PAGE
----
Monk Provisionshttps://monkprovisions.com/
Here’s what you should know if you’re going to try these:

The flavors are aggressive so you might have to play bartender.

Burke tells me the natural extracts they use for these elixirs (lemon, ginger, maple shrub, and lavender, to name a few) are chosen strategically to work in tandem with the CBD and/or THC. “They’re not just a vehicle for THC—the botanicals support the effect of it,” he says. Terpenes—the organic compounds in plants that are known to give weed its distinct scents—such as linalool (found in lavender) are relaxing for a lot of folks, Earlywine confirms. Some of these flavors were a bit heavy for my palate, so I diluted them with a flavorless La Croix.

Don’t try to “treat” yourself without a doctor’s guidance.

I’d be remiss if I didn’t dole out some finger-wagging, via a doctor I spoke to about my fun little experiment. “The main issue is the ‘buzz,’” says Amarjot Surdhar, a psychiatrist who deals with substance abuse and addiction at Northwell Health in New York. “Once people start chasing the buzz or the fix, it’s a matter of time as this escalates and gets out of hand.” Surdhar was palpably alarmed by my elixir enchantment, and I had to assure him that I didn’t need a “fix” in order to sleep, and that I’d take his concerns about potential abuse seriously. “To really understand the need for CBD use, we have to understand the setting in which it is used,” he says, adding that while there’s a lot of excitement surrounding cannabis as a treatment alternative to opioids, he can’t make an informed decision on how beneficial it is in general until there’s more research out.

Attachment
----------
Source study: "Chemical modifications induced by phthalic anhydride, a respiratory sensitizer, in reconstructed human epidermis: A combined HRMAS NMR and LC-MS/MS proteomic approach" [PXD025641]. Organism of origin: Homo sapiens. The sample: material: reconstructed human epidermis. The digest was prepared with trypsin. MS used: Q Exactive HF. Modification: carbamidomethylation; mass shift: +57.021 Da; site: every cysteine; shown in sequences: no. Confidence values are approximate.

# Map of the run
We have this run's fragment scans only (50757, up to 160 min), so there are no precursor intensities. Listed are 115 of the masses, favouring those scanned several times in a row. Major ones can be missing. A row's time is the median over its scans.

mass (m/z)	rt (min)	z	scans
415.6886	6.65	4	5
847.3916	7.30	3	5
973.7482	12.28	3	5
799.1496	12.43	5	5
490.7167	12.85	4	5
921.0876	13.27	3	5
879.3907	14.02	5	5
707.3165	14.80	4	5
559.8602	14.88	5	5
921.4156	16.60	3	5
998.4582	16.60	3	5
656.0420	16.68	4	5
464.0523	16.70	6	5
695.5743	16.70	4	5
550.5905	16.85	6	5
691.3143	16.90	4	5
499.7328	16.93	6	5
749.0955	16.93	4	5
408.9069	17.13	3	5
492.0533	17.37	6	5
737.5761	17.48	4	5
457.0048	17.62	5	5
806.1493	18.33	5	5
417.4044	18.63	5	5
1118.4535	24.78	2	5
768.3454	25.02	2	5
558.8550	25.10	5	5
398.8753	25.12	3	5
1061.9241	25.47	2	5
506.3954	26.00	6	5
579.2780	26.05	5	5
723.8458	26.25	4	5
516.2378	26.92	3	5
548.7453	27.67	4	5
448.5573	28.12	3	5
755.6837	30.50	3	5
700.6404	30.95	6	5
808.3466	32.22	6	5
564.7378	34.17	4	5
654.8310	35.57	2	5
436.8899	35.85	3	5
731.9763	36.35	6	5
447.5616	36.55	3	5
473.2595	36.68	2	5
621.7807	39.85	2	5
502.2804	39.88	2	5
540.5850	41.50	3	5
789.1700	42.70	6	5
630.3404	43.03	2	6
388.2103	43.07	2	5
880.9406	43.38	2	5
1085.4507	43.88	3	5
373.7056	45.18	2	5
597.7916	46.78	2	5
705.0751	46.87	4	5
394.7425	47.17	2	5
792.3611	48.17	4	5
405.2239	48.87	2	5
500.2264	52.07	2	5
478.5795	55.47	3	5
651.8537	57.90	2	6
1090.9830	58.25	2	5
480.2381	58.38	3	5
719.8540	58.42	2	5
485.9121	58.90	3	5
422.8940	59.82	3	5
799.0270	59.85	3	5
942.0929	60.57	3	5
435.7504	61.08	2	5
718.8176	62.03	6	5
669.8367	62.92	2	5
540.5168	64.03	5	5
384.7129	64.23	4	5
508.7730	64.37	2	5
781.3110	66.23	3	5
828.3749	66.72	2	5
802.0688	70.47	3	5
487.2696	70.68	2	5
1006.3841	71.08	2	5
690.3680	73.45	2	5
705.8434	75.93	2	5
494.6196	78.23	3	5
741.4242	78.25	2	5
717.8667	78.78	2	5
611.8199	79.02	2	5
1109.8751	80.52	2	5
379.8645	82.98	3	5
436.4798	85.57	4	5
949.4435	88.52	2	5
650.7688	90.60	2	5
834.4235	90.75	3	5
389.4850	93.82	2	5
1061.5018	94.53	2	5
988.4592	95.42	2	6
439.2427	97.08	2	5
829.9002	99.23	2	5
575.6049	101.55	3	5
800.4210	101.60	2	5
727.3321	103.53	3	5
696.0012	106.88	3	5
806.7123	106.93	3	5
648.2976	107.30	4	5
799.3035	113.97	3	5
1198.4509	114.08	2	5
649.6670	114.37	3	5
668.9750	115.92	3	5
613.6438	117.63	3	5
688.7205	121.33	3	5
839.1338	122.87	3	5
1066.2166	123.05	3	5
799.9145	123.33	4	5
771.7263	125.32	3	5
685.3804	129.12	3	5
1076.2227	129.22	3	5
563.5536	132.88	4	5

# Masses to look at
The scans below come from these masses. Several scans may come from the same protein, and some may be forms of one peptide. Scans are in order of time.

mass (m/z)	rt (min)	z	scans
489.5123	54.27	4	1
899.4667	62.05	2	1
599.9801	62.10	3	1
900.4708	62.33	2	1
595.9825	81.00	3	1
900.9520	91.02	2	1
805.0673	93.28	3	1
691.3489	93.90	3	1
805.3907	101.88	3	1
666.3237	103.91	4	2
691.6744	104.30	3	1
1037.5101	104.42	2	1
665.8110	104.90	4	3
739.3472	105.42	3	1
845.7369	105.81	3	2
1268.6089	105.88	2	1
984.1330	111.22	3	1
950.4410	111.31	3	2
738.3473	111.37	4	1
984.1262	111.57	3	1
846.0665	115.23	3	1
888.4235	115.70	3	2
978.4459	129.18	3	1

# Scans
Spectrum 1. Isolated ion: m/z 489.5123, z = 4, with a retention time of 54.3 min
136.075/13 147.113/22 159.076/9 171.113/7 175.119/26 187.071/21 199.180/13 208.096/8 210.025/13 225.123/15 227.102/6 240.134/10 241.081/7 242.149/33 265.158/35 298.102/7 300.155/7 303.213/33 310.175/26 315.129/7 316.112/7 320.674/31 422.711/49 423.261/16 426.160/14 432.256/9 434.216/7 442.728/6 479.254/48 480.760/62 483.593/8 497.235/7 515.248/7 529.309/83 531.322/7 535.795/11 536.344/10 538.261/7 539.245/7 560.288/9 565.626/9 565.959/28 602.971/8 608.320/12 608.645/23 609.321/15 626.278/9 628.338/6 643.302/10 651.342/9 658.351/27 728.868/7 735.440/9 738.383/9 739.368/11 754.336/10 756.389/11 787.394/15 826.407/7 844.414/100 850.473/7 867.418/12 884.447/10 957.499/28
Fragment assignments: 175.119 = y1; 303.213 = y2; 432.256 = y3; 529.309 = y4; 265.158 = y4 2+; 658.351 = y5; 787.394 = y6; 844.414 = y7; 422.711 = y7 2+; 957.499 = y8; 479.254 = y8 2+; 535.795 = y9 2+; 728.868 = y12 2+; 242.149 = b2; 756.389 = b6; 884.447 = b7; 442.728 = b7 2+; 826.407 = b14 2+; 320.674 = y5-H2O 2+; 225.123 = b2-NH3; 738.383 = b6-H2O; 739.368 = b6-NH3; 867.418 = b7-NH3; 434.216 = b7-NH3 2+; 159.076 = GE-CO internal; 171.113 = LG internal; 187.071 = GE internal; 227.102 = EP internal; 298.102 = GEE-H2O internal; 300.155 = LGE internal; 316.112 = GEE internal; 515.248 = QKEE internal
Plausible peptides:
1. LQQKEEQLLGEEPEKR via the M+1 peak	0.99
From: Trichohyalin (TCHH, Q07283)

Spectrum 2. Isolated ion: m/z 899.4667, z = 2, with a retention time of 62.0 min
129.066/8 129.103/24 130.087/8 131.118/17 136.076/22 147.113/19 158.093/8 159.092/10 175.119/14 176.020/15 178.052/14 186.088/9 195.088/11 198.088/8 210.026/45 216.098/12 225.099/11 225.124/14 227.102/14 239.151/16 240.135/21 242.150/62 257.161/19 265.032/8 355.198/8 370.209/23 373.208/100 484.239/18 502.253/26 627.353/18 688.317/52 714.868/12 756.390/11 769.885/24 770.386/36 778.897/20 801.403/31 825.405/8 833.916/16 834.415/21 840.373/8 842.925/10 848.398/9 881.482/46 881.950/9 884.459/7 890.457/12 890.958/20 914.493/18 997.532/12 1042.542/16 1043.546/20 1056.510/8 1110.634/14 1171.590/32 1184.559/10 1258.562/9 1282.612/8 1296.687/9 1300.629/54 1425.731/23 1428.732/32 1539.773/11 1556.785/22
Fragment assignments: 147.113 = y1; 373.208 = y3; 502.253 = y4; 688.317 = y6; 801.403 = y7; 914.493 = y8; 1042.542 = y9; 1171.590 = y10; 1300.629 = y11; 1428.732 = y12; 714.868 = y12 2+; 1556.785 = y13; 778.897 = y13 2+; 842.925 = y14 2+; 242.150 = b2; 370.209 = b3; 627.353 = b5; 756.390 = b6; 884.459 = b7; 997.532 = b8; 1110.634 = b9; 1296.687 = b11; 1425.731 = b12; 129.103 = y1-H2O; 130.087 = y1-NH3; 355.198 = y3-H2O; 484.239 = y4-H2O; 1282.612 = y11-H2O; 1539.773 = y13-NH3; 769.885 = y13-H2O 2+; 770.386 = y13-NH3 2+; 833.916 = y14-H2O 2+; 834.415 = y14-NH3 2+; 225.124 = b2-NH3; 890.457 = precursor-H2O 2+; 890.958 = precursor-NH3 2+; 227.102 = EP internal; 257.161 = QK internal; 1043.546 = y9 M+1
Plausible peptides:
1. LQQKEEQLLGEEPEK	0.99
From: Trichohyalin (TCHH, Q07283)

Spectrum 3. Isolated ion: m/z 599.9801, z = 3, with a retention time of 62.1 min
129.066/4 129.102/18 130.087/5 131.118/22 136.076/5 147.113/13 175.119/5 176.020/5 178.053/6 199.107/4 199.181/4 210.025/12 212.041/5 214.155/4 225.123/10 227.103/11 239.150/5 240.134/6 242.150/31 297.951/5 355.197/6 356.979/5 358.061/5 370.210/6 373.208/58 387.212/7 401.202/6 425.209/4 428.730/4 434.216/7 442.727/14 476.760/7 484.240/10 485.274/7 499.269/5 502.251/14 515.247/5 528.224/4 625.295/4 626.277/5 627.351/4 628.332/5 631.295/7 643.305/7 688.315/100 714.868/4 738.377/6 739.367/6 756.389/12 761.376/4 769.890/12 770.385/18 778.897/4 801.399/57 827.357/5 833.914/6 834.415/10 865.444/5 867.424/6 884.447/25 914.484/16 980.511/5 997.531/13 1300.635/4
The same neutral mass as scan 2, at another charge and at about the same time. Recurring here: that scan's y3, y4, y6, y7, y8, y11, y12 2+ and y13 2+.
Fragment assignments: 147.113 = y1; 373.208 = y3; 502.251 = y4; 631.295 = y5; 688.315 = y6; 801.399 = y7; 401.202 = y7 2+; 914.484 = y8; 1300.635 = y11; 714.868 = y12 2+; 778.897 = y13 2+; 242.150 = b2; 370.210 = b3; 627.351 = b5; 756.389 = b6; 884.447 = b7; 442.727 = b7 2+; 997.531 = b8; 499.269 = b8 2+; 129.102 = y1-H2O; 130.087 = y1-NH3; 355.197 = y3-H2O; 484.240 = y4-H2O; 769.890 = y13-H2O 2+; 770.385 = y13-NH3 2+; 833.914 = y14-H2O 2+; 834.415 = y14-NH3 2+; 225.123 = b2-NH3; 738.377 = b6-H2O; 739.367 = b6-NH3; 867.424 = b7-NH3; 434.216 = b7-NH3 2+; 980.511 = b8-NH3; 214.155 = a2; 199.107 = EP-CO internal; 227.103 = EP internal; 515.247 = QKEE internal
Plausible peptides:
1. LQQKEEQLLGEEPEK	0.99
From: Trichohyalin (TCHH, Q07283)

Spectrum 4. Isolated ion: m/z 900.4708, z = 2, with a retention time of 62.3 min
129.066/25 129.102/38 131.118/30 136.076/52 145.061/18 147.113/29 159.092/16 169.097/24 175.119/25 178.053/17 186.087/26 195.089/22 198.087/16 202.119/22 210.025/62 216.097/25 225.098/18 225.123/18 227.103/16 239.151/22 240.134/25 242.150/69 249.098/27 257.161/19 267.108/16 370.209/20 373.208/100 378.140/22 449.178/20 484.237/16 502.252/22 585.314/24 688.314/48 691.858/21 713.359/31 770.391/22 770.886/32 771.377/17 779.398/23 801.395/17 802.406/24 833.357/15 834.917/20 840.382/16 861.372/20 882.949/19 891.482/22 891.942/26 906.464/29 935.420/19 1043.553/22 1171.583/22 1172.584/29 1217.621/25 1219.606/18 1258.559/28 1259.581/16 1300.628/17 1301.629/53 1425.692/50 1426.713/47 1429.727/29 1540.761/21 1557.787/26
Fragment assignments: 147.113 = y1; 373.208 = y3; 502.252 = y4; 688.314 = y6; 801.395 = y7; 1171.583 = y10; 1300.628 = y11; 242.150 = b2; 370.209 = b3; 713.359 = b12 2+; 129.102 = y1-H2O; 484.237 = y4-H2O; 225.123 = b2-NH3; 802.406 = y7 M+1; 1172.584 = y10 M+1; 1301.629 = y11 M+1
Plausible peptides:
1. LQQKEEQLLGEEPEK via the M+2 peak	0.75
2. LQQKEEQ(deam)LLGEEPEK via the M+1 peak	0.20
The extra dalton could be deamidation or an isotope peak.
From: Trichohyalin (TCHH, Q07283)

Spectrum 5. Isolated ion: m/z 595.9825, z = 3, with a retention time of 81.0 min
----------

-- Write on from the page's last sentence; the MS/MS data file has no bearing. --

These are only available in California right now.

I see your Amazon Prime app finger twitching. Alas, because of states’ individual restrictions on products with CBD and THC in them, the elixirs are currently only available in California (for about $7 a bottle and $35 for a sampler box of 5). Burke says they have plans to expand to other states where recreational cannabis is legal soon.

They’re different from edibles so don’t expect to get weird on them.

People have horror stories about how messed up they got one time off that edible and that’s probably because, Earleywine tells me, eating weed can be more intense than smoking it. (More on that below.) Also, the dosage on the packaging could have been off. “They’d say 5 mg. Then suddenly you’d be tripping balls and you were like—this is not 5 mg.” He adds that brands have gotten better about this now. Finally, because cannabis can be distributed unevenly through solid foods like cookies or brownies, people can consume a small piece that has more of the substance in it than the other parts. Burke tells me they specifically designed this drink to ensure that a microdose that will relax you without getting you super high. “That allows you to better manage your experience,” he says, “so you can gauge whether you want to have a second one or not.”

You’ll likely feel the effects differently than if you smoked.

“It’s going to be absorbed by the mucus membranes in your mouth,” Earleywine tells me, about drinking cannabis versus inhaling it. “The amount you have [in the elixir] is not the same as 5 mg THC smoked, in part because it’s turning into another version of THC that has more psychoactivity.” So, it may take a little longer to feel the effects but those effects will last longer.

They made me sleep like a fat, fed, slightly high baby.

I had no type of hangover and no grogginess in the morning, either. Monk uses mostly a hybrid (combo of sativa and indica) for the drinks with THC in them, but all of them fully put me at ease—body and mind. Again, it all depends on your setting and mental state to begin with, but I was good. That being said, I wouldn’t drink these before work, working out, or any other scenario where I’d have to exert mental or physical energy.